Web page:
Country

USA

Favorite Food

Polish Sausage

Short Description

Visual artist Phoebe Beasley (1943 - ) was commissioned to design inaugural artwork for President Bill Clinton and President George Bush. Her artwork was featured in the homes of Oprah Winfrey, Dr. Maya Angelou, and Tyler Perry.

Employment

Beasley Art Studio

KFI Los Angeles

Sage Publications, inc.

Cleveland Public Schools

Glenville High School

Favorite Color

Purple

Timing Pairs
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DAStories

<a href="https://da.thehistorymakers.org/story/481873">Tape: 1 Story: 1 - Slating of Phoebe Beasley's interview</a>

<a href="https://da.thehistorymakers.org/story/481874">Tape: 1 Story: 2 - Phoebe Beasley lists her favorites</a>

<a href="https://da.thehistorymakers.org/story/481875">Tape: 1 Story: 3 - Phoebe Beasley describes her parents' birthdates and birthplaces</a>

<a href="https://da.thehistorymakers.org/story/481876">Tape: 1 Story: 4 - Phoebe Beasley describes her earliest childhood memories</a>

<a href="https://da.thehistorymakers.org/story/481877">Tape: 1 Story: 5 - Phoebe Beasley lists her siblings</a>

<a href="https://da.thehistorymakers.org/story/481878">Tape: 1 Story: 6 - Phoebe Beasley remembers her mother and father</a>

<a href="https://da.thehistorymakers.org/story/481879">Tape: 1 Story: 7 - Phoebe Beasley describes her the role of religion in her childhood</a>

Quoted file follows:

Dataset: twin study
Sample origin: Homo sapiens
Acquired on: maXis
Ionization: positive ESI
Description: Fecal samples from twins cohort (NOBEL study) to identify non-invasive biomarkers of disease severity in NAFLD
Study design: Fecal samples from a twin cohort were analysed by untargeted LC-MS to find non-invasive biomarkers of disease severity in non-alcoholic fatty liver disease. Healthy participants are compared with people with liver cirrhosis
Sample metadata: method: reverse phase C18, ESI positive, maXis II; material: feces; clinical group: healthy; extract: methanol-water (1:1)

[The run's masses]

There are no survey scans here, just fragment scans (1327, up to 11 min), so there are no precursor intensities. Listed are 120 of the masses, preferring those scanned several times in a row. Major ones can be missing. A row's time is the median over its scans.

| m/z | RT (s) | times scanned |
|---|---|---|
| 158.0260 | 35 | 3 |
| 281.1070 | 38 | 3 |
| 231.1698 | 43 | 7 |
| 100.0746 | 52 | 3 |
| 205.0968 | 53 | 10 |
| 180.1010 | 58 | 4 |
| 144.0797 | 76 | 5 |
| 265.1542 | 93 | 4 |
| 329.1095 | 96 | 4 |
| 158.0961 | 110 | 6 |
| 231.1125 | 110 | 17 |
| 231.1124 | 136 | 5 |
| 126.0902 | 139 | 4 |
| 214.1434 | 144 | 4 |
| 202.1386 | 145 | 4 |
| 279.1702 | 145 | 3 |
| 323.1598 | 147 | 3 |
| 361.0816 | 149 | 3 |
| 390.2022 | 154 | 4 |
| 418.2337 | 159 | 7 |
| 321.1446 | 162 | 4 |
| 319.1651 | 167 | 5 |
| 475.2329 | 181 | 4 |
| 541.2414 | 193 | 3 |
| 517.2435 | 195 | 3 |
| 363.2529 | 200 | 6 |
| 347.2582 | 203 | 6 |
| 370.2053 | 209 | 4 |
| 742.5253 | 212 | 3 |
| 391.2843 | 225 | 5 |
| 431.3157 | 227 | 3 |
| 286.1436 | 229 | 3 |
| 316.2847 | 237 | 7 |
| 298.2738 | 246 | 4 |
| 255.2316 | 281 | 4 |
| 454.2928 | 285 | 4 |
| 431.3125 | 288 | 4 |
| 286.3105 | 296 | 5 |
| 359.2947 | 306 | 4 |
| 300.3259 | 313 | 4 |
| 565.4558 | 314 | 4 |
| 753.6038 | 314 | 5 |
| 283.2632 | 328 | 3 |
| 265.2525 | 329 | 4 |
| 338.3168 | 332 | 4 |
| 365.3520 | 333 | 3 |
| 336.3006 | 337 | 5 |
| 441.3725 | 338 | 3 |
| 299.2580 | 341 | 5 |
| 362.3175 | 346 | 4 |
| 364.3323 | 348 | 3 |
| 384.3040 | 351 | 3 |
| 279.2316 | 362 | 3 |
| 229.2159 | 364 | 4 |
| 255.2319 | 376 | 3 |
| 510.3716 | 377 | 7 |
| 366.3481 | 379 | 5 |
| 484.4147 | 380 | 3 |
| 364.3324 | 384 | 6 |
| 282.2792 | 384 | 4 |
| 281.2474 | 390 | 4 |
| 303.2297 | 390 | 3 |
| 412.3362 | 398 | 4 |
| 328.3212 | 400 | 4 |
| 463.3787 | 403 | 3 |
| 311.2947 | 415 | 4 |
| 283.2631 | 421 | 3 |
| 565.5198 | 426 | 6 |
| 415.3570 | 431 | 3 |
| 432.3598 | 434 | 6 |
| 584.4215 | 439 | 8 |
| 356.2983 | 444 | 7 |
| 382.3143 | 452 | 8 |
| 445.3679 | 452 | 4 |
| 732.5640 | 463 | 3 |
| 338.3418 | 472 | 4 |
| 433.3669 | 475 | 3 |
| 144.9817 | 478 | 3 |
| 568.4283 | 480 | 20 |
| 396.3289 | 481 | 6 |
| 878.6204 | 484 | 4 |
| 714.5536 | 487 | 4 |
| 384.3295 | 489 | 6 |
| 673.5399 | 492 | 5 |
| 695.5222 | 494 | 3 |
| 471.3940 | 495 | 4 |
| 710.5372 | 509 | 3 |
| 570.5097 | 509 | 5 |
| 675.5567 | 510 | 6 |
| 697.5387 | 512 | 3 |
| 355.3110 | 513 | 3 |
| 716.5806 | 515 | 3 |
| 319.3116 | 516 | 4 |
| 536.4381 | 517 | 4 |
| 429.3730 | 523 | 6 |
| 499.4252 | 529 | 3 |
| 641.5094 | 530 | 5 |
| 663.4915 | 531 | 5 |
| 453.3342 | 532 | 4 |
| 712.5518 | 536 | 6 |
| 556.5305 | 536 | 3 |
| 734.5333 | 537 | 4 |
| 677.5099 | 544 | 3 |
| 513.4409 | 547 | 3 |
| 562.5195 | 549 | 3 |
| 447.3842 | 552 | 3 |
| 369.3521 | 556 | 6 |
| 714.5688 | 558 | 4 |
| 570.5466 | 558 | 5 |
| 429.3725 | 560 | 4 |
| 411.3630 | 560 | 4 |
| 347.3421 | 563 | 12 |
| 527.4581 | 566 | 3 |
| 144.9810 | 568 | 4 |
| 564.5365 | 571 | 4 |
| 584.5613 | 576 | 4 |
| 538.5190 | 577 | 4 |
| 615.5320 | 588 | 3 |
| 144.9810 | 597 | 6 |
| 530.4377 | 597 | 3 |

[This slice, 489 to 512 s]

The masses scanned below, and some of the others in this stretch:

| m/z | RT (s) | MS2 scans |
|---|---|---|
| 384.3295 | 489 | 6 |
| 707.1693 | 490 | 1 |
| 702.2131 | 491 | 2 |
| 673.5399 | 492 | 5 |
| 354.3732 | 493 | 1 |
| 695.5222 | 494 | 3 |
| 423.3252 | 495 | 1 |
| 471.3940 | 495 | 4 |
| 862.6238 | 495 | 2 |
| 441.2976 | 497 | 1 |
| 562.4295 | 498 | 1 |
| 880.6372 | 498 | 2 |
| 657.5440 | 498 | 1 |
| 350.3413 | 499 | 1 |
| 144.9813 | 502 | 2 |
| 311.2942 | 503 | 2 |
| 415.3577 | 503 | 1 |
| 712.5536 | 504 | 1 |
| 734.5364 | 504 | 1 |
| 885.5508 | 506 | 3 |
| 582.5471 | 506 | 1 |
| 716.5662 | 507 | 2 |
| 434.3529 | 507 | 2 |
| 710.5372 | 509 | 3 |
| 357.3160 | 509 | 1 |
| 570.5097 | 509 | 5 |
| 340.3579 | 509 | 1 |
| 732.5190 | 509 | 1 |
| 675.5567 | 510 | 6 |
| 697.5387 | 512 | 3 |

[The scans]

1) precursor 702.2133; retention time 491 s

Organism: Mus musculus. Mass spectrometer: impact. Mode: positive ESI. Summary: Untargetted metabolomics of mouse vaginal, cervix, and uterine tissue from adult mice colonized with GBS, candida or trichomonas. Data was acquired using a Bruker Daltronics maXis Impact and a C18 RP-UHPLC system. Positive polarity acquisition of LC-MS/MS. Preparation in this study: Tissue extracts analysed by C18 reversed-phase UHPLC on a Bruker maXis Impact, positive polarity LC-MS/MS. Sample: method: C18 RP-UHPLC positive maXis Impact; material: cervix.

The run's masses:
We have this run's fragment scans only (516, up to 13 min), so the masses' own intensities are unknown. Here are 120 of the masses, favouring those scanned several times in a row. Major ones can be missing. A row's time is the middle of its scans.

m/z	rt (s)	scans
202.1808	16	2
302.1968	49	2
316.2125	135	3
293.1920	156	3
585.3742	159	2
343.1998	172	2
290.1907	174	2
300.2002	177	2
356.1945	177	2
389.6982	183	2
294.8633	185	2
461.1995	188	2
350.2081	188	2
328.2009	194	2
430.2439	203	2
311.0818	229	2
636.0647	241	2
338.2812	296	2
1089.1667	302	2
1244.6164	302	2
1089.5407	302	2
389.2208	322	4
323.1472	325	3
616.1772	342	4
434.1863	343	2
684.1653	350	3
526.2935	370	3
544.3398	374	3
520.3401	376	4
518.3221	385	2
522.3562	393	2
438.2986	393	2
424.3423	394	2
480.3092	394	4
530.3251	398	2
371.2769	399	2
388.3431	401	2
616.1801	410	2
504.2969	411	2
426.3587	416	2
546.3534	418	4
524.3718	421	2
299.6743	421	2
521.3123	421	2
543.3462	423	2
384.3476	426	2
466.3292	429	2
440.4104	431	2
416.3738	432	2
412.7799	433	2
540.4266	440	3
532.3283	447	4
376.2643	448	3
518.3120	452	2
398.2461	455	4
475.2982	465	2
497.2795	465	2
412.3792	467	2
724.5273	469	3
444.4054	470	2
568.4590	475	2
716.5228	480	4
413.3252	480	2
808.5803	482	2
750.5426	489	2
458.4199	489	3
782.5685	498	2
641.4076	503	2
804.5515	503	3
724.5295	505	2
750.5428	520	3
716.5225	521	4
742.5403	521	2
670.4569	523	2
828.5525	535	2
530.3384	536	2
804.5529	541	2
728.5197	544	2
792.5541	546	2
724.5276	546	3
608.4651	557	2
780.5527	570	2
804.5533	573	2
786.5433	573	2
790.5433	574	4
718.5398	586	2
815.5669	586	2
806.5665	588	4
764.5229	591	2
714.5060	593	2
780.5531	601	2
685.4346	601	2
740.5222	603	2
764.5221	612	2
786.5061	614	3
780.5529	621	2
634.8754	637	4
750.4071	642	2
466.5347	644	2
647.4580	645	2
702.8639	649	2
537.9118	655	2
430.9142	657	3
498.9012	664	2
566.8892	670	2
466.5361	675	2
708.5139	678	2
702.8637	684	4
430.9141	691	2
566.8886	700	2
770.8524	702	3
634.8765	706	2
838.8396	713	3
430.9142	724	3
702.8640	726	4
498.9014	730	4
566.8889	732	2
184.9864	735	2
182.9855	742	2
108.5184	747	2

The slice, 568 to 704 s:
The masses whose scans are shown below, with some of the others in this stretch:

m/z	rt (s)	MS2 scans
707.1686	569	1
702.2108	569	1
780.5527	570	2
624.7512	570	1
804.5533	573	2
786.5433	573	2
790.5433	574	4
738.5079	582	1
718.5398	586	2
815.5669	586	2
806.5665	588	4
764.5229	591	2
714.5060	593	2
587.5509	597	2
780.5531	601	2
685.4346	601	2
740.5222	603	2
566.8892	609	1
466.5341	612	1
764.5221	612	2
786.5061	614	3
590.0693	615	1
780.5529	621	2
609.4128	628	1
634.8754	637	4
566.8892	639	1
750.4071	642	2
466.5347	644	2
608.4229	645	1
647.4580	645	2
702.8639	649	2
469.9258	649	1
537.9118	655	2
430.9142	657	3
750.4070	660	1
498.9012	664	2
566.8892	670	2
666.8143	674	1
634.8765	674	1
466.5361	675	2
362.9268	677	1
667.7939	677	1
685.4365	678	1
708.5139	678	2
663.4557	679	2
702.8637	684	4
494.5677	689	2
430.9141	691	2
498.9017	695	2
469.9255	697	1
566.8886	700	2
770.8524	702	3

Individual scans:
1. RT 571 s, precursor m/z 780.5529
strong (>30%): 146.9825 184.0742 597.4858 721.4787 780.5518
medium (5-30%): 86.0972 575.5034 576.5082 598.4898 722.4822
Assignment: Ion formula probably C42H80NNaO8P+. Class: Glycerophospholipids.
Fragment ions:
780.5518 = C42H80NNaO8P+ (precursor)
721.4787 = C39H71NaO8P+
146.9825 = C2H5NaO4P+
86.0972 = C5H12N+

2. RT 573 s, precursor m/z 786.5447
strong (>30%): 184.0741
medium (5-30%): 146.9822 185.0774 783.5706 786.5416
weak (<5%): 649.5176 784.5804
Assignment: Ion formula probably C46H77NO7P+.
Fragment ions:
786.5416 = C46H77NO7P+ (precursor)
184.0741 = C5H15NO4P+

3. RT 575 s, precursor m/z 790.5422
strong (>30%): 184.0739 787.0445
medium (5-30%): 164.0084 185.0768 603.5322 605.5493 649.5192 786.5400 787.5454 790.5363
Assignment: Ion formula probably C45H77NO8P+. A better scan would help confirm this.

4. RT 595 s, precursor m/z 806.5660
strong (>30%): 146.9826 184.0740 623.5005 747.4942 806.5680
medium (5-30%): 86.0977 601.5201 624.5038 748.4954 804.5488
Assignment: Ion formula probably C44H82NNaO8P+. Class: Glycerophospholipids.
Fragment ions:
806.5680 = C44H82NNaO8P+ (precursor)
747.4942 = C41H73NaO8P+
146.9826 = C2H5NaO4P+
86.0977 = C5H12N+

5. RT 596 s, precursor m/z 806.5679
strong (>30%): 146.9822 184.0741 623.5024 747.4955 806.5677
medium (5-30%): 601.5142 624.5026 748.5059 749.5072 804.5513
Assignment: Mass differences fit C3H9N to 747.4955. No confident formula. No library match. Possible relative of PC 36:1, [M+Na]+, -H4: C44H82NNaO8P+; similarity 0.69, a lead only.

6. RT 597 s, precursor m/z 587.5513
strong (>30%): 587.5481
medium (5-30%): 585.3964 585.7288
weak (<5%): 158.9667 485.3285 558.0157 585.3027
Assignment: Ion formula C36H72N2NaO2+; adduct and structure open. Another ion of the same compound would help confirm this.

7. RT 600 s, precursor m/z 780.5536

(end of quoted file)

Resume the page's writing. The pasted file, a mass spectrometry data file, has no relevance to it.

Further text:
<a href="https://da.thehistorymakers.org/story/481880">Tape: 1 Story: 8 - Phoebe Beasley describes the sights, sounds and smells of her childhood</a>

<a href="https://da.thehistorymakers.org/story/481881">Tape: 1 Story: 9 - Phoebe Beasley recalls her early family life</a>

<a href="https://da.thehistorymakers.org/story/481882">Tape: 1 Story: 10 - Phoebe Beasley describes her parents' roles at Manakiki Golf and Country Club in Willoughby, Ohio</a>

<a href="https://da.thehistorymakers.org/story/481883">Tape: 2 Story: 1 - Phoebe Beasley remembers segregation in Cleveland, Ohio</a>

<a href="https://da.thehistorymakers.org/story/481884">Tape: 2 Story: 2 - Phoebe Beasley remembers her paternal grandparents</a>

<a href="https://da.thehistorymakers.org/story/481885">Tape: 2 Story: 3 - Phoebe Beasley describes her maternal grandparents</a>

<a href="https://da.thehistorymakers.org/story/481886">Tape: 2 Story: 4 - Phoebe Beasley describes her childhood chores</a>

<a href="https://da.thehistorymakers.org/story/481887">Tape: 2 Story: 5 - Phoebe Beasley remembers Sundays with her paternal grandparents, pt. 1</a>

<a href="https://da.thehistorymakers.org/story/481888">Tape: 2 Story: 6 - Phoebe Beasley remembers Sundays with her paternal grandparents, pt. 2</a>

<a href="https://da.thehistorymakers.org/story/481889">Tape: 2 Story: 7 - Phoebe Beasley describes her early personality</a>

<a href="https://da.thehistorymakers.org/story/481890">Tape: 2 Story: 8 - Phoebe Beasley describes her relationship with her sister</a>

<a href="https://da.thehistorymakers.org/story/481891">Tape: 2 Story: 9 - Phoebe Beasley describes her relationship with her brother</a>

<a href="https://da.thehistorymakers.org/story/481892">Tape: 3 Story: 1 - Phoebe Beasley talks about her tall stature</a>

<a href="https://da.thehistorymakers.org/story/481893">Tape: 3 Story: 2 - Phoebe Beasley remembers the day her mother died</a>

<a href="https://da.thehistorymakers.org/story/481894">Tape: 3 Story: 3 - Phoebe Beasley remembers the impact of her mother's death</a>